Do electronic signatures create valid contracts in Namibia? A look at the new Electronic Transaction
As more international business is conducted and as the world moves towards a paperless society, everyone is geared towards leaving behind the old fashioned process of concluding contracts. Namely, the process of getting all parties to the contract in the same room, and at the same time, to sign and initial every page of the document. Or long queues of customers standing outside offices for hours to sign up for a product/service.
Electronic signatures are one of the solutions that allow contracts to be concluded from any place and at any time. No need to travel, no need to ship or file documents and no need to queue up - making for increased contract speed and lower transaction costs. Examples of electronic signatures include: a hand-signature created on a tablet using your finger, a signature at the bottom of your email, a typed name, a biometric hand-signature signed on a specialized signing hardware device.
Despite being a very convenient option, technology like this has also proven itself to be subject to manipulation, duplication and hacking. With the above risks in mind, the question becomes, can parties still be bound by a contract signed via electronic signature under Namibian law? and if so, how do we protect from the pitfalls of this mechanism?
Section 20 of the newly enacted Electronic Transactions Act 4 of 2019 gives us insights into this. This section allows for any reference in any law, contract or any other legal instrument to a signature or the signing of a document to be construed to include a reference to a recognised electronic signature.
Although the above is straightforward, there are exceptions to the use of electronic signatures that exist as protective mechanisms for signatories.
The first exemption to the validity of an electronic signature is if a contrary intention appears from the law or document concerned. This allows for parties who have been misled to avoid being bound by an electronic signature.
The second exemption to the validity of an electronic signature is if a unique contract or law is incompatible with the use of an electronic signature. For example, deeds and wills are documents that require a handwritten signature and are invalid without such.
The one word that requires special attention in this Act is the word "recognised" as far as the Act speaks of "recognised electronic signatures". It creates an inherent risk of an unrecognised electronic signature rendering a contract void or voidable.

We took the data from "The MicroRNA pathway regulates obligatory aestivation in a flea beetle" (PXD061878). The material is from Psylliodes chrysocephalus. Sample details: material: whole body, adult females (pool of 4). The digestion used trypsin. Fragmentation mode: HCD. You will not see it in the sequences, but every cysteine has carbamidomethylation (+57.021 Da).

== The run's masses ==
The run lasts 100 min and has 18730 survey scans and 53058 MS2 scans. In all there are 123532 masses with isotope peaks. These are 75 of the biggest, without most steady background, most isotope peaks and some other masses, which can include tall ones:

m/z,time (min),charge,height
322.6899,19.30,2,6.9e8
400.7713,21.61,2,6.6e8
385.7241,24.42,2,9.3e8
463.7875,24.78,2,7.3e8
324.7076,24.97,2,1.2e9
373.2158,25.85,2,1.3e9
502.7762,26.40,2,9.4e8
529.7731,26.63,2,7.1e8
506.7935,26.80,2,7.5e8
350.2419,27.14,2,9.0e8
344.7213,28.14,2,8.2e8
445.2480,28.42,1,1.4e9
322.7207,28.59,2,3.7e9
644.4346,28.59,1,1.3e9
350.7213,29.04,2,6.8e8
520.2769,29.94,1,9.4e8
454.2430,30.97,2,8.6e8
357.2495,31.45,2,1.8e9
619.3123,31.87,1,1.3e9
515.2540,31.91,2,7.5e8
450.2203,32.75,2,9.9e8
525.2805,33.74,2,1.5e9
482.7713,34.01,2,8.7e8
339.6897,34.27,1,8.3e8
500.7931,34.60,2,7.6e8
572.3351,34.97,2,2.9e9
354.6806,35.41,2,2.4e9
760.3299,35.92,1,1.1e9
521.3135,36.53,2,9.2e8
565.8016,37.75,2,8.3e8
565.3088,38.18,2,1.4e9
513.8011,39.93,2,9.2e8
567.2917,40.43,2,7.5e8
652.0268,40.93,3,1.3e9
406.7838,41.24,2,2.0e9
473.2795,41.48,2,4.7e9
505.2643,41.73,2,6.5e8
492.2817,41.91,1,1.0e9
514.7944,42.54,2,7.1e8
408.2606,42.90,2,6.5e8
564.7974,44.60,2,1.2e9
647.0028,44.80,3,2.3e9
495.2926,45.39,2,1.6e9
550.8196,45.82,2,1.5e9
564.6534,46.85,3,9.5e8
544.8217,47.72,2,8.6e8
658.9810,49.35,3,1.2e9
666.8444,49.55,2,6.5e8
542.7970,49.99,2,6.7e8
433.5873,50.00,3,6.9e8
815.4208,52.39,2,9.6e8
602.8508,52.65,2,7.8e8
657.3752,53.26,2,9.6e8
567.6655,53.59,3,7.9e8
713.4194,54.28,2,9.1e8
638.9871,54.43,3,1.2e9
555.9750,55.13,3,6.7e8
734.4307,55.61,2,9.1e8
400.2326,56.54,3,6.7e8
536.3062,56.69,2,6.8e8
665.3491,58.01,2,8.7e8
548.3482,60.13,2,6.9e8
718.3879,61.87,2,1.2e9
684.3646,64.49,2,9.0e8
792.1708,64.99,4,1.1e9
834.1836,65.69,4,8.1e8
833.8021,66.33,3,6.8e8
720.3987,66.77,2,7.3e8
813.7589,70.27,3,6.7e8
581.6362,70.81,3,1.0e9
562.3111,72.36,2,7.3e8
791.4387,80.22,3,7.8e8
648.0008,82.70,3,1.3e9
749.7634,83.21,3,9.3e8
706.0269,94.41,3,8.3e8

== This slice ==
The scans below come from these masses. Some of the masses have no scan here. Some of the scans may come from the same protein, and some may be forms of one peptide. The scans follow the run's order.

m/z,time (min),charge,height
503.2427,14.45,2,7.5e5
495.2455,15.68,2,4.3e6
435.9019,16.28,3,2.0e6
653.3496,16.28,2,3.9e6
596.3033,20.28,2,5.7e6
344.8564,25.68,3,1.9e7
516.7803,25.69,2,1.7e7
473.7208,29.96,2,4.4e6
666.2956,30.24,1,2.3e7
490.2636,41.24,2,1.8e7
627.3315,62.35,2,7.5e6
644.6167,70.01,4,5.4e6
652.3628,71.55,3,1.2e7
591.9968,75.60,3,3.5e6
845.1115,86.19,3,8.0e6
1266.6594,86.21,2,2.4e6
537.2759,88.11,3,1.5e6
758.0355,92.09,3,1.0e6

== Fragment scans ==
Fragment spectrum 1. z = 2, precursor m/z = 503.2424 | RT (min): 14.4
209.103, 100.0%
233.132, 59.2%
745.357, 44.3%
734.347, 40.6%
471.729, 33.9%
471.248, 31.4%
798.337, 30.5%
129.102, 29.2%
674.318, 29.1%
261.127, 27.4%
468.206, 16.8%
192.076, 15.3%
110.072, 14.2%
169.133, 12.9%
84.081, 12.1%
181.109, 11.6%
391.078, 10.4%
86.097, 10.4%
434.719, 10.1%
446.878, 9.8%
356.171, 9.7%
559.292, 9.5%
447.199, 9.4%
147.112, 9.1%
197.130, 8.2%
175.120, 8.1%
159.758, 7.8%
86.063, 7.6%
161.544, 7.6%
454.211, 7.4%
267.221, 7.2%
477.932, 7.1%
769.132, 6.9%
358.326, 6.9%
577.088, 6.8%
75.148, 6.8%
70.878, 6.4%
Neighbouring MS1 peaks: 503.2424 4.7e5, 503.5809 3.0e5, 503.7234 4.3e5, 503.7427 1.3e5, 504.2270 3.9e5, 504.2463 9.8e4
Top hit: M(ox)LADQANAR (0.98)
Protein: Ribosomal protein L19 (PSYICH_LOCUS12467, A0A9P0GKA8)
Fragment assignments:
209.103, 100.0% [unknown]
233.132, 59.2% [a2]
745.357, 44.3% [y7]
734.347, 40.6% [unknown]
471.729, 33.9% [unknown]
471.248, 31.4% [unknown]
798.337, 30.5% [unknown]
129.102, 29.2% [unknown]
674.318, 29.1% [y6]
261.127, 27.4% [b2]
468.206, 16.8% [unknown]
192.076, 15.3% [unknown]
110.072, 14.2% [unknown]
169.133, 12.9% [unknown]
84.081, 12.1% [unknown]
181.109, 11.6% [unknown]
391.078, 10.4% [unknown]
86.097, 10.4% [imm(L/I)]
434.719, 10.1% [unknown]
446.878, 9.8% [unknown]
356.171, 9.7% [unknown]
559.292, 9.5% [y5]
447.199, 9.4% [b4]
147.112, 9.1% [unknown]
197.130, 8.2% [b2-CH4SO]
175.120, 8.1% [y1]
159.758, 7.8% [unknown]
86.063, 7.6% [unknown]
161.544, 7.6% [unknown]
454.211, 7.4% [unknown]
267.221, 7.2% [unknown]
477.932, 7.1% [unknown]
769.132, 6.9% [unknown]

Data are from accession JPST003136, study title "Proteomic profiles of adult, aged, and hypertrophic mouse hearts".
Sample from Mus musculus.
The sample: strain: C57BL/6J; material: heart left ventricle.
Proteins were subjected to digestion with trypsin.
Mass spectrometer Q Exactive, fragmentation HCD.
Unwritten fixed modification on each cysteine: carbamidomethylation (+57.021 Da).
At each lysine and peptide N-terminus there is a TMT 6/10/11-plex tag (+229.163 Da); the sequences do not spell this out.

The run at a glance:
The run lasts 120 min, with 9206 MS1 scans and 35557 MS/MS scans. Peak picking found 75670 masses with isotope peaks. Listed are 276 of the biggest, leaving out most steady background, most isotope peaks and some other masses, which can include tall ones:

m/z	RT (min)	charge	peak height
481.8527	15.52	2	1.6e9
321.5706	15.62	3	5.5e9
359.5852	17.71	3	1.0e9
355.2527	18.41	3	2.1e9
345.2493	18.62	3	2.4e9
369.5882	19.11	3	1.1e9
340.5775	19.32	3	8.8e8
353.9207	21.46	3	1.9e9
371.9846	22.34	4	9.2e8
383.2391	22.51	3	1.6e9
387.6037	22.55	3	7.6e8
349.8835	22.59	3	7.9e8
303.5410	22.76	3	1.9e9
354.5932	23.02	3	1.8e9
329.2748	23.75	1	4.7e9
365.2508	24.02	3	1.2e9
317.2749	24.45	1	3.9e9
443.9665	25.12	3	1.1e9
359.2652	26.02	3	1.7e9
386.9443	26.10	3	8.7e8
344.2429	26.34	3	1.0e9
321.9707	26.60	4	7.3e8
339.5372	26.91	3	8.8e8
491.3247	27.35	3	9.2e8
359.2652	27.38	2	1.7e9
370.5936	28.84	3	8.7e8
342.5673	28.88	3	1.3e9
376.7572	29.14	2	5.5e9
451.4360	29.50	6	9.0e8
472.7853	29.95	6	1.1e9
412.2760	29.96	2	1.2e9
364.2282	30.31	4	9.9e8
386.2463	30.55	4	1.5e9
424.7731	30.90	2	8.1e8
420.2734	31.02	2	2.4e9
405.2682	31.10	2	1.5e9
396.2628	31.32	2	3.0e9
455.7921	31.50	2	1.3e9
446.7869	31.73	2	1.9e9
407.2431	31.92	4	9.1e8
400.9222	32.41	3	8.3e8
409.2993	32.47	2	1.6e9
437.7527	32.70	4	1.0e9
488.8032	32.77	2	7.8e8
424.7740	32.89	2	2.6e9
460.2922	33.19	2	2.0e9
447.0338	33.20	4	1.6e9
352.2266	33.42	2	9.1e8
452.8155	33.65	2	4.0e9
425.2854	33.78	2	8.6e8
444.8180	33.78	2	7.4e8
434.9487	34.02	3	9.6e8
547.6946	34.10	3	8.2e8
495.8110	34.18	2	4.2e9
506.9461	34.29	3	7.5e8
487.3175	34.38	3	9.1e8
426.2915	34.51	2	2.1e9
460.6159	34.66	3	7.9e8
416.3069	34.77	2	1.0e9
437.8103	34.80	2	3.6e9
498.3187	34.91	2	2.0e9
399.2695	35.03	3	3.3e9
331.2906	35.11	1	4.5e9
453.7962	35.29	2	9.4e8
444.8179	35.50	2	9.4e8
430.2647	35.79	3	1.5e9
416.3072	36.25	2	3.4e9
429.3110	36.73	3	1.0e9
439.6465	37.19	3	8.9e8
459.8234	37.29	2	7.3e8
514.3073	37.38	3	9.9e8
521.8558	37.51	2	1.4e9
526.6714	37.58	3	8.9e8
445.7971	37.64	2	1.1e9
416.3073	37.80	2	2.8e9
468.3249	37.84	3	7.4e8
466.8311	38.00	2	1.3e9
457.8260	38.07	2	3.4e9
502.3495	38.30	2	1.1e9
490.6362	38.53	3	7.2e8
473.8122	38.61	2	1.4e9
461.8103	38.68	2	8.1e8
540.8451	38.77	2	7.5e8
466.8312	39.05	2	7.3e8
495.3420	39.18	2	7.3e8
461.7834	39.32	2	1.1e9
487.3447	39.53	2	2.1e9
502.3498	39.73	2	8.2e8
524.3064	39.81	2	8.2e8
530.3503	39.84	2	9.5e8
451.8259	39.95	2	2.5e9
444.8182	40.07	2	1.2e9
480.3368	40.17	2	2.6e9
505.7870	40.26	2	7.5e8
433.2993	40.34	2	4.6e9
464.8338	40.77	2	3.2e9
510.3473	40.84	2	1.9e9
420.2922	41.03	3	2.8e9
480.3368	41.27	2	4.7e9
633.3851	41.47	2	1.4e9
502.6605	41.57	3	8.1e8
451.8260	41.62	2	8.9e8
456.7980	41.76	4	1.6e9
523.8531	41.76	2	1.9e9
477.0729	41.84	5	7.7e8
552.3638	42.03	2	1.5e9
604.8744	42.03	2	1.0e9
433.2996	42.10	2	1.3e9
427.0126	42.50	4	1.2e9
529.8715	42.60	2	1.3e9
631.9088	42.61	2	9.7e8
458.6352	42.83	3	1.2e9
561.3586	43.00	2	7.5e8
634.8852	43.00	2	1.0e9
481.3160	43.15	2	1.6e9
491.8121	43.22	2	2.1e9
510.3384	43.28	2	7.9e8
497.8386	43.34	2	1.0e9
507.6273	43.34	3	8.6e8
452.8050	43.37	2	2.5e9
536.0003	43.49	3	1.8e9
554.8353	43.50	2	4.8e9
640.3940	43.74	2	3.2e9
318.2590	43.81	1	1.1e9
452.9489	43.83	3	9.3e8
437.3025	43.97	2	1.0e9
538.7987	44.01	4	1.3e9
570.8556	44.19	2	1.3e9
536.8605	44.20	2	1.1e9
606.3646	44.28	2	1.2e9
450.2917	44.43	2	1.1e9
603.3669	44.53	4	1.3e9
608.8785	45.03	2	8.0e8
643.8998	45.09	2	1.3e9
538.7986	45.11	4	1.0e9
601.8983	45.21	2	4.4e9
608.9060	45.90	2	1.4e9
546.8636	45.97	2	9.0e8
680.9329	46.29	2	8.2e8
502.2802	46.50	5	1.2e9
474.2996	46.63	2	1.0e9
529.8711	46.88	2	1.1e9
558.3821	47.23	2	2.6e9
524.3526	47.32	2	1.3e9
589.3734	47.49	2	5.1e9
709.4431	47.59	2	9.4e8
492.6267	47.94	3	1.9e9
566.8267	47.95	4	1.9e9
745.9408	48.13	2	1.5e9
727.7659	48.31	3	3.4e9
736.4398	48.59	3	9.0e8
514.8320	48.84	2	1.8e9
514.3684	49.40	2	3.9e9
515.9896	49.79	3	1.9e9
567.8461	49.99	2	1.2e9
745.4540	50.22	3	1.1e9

The questions that arise are, how do we get an electronic signature recognised? what is the verification process? and what remedies are available if the electronic signature is not recognised? The Act makes provision for The Minister to make regulations outlining the requirements with which an electronic signature must comply to be a recognised electronic signature. This will go a long way towards developing mechanisms for the authentication of electronic signatures.
However, these requirements and processes have not yet been developed and thus there is a gap in the law here. All eyes are on the Minister regarding how strict the regulations will be once they are enacted and how they will shape this aspect of contracting.
Despite the above, parties are free to use an electronic signature that is not a recognised electronic signature if parties agree to such use by specially crafted contractual clauses or if a law provides for such use.
It is clear that Namibia law is quickly catching up to the use of digital technology and the internet. As local businesses push for more efficient means of concluding transactions and providing services to customers, the use of technology will play a vital role for the foreseeable future. The first companies to incorporate these digital tools will lead customer acquisition in younger segments of the market, and see increased efficiency in operational aspects of their business. The business case for implementing technology of this nature has already been settled, all that is left is for business to safely navigate the legal framework as it unfolds.
About the Author
Zach Kauraisa holds an LLB and an LLM(Cum Laude). He is currently a Candidate Attorney at Koep & Partners in Windhoek Namibia. For inquiries, email: email@example.com